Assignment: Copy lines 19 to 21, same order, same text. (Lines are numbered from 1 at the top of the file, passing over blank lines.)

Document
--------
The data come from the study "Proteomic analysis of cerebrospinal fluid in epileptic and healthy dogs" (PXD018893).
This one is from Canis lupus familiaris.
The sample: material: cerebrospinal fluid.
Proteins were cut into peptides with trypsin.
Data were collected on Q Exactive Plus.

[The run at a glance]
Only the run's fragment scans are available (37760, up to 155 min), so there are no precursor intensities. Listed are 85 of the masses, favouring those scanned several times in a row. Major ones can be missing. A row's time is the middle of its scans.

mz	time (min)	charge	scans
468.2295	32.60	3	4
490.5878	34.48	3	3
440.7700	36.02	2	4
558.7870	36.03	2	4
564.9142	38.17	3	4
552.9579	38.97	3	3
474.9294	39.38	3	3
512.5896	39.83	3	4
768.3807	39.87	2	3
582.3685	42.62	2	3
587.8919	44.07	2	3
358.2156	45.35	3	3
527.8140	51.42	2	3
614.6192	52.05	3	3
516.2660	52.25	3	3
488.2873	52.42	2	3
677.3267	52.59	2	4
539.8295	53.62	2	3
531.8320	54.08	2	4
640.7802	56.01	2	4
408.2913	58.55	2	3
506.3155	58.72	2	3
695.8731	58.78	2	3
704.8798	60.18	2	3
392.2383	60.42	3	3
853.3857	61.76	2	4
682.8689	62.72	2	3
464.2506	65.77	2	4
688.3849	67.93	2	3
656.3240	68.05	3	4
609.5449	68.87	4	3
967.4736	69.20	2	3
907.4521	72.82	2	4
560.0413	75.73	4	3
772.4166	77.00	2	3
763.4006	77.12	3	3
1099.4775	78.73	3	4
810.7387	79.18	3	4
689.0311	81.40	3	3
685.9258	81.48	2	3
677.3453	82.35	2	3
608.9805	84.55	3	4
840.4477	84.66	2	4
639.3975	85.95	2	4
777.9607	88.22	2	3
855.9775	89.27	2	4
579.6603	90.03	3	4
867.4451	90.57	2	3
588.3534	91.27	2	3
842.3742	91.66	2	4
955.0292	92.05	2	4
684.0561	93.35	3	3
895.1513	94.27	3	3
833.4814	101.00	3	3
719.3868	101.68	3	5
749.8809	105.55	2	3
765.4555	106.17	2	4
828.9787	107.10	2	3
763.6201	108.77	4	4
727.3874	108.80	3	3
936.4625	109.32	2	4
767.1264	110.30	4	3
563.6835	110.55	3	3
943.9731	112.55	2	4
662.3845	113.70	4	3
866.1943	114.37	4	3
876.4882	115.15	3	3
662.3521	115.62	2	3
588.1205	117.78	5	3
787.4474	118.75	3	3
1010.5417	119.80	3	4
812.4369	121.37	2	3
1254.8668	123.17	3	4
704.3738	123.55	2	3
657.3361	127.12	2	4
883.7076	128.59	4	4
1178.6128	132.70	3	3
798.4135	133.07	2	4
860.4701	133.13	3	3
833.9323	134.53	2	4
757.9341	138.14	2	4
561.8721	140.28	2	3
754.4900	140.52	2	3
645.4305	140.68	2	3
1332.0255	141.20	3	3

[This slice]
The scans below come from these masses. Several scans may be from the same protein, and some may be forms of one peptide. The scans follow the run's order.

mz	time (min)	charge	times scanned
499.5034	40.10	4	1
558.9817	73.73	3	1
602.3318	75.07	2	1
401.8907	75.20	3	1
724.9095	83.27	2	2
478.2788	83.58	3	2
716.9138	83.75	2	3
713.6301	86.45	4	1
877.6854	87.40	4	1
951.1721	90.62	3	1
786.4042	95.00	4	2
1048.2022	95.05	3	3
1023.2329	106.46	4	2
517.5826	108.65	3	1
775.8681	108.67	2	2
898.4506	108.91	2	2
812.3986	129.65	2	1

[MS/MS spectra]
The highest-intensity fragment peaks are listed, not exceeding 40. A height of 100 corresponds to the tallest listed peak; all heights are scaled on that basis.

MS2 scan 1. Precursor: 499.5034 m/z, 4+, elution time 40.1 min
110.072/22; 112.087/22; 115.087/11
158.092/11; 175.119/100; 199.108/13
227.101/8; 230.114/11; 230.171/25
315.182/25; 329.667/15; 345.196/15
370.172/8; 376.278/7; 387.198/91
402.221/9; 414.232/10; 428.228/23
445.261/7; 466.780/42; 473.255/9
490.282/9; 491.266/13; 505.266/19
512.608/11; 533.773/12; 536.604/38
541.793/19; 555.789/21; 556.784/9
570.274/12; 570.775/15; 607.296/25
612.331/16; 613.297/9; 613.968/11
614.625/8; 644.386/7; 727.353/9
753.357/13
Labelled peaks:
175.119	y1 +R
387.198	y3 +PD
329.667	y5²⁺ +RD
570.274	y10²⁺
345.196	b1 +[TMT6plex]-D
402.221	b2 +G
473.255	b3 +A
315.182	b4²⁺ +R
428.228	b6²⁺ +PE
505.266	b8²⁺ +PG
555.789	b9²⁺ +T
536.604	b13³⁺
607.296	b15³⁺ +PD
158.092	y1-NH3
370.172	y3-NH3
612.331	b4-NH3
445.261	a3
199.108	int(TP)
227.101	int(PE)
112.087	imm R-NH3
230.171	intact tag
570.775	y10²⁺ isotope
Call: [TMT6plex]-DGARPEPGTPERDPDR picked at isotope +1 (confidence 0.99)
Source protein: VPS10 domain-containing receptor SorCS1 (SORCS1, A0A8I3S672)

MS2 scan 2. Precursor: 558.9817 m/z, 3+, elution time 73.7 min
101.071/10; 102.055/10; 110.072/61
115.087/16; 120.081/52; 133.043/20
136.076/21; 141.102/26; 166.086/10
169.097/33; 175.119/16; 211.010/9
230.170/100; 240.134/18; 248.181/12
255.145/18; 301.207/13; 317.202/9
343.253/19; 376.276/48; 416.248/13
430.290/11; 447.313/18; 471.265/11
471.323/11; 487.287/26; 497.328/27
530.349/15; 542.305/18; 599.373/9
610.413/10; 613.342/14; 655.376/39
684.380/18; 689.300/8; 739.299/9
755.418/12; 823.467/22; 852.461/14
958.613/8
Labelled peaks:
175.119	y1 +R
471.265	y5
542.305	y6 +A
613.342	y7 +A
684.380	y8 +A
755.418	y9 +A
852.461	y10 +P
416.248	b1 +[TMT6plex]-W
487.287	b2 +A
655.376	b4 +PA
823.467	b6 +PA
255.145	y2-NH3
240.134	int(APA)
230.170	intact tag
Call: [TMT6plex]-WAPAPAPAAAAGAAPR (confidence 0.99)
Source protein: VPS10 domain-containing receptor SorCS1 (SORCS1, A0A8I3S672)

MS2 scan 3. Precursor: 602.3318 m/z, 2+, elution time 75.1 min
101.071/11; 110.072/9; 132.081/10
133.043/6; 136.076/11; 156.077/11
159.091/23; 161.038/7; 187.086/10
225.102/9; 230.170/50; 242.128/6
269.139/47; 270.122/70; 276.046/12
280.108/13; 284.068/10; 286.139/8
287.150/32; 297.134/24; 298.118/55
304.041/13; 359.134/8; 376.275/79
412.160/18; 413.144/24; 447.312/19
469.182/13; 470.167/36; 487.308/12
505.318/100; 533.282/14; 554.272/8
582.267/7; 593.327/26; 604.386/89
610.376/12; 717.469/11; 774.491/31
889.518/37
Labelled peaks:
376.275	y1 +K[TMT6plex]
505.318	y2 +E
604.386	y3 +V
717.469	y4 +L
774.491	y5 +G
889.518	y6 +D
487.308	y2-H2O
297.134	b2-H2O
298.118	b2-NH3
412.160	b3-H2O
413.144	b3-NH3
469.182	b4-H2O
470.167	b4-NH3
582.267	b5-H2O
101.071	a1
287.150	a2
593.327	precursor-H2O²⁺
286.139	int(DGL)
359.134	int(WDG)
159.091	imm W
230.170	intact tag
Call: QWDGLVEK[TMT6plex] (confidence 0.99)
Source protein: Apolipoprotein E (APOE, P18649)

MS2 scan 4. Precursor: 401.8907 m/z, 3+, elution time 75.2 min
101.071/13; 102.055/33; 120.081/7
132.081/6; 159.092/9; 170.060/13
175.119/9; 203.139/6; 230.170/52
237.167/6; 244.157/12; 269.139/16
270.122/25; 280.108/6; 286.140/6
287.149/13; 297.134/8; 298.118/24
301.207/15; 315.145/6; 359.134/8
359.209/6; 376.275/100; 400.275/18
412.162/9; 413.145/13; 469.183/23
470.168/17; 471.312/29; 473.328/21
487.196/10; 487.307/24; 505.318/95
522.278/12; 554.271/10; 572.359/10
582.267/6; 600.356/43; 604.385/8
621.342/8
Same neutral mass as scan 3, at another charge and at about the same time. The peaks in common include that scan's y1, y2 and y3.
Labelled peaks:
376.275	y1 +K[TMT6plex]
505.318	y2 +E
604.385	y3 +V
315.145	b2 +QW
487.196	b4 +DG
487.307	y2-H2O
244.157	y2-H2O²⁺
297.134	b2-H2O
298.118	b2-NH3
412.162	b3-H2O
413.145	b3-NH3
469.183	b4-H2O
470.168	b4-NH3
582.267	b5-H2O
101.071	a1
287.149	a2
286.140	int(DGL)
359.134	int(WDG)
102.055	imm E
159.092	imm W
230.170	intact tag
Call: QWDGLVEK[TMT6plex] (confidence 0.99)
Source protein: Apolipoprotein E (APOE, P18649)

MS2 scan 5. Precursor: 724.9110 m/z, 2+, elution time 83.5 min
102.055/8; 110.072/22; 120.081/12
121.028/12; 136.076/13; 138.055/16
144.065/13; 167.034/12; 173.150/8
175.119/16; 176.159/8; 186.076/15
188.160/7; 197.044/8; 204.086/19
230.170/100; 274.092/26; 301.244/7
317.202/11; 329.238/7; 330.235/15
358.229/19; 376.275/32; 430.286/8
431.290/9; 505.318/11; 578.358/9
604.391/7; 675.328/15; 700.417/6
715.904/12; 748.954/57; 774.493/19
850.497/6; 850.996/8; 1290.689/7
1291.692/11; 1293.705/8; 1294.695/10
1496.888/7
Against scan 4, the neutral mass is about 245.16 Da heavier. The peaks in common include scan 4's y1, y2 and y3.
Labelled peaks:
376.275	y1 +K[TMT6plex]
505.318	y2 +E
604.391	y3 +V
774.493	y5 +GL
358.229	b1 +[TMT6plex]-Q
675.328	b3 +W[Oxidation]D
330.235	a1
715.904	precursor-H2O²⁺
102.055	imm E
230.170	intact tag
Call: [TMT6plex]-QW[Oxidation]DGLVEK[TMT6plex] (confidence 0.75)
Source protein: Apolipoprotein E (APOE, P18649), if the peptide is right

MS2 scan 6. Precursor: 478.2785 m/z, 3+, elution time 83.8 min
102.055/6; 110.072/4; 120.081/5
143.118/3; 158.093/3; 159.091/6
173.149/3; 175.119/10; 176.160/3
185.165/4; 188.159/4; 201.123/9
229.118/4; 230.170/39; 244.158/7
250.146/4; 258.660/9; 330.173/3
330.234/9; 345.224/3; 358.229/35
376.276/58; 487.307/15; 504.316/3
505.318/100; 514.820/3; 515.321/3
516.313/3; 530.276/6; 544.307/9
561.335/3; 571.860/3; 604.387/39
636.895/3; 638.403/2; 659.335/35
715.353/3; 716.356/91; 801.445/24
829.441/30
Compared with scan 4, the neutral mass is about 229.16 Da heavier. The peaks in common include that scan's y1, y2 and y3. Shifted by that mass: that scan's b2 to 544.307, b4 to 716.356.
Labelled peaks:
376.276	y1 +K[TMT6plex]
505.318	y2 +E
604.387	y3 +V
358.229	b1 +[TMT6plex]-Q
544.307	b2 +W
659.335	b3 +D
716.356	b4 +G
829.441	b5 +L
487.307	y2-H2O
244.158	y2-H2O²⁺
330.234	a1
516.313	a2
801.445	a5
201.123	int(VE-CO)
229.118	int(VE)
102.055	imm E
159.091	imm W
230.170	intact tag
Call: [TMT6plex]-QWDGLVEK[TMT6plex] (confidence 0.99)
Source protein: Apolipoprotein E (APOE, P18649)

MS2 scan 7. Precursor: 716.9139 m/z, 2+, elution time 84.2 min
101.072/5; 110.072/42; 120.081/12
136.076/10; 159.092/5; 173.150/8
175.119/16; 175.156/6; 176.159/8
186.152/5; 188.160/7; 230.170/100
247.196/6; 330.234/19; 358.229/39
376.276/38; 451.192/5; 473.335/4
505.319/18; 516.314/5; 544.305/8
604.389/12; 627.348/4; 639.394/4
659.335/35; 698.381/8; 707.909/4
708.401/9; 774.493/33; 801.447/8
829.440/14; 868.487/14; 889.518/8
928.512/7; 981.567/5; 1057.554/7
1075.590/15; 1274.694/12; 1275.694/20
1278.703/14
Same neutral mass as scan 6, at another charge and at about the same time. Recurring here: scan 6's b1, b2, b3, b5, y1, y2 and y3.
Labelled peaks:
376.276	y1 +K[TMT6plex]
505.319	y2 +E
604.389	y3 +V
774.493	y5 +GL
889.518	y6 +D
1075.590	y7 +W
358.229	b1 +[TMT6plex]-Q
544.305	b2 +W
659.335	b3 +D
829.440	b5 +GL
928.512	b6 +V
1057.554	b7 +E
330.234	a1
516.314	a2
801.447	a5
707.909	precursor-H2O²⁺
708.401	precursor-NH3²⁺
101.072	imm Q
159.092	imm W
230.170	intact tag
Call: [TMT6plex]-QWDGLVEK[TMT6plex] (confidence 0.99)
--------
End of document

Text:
587.8919	44.07	2	3
358.2156	45.35	3	3
527.8140	51.42	2	3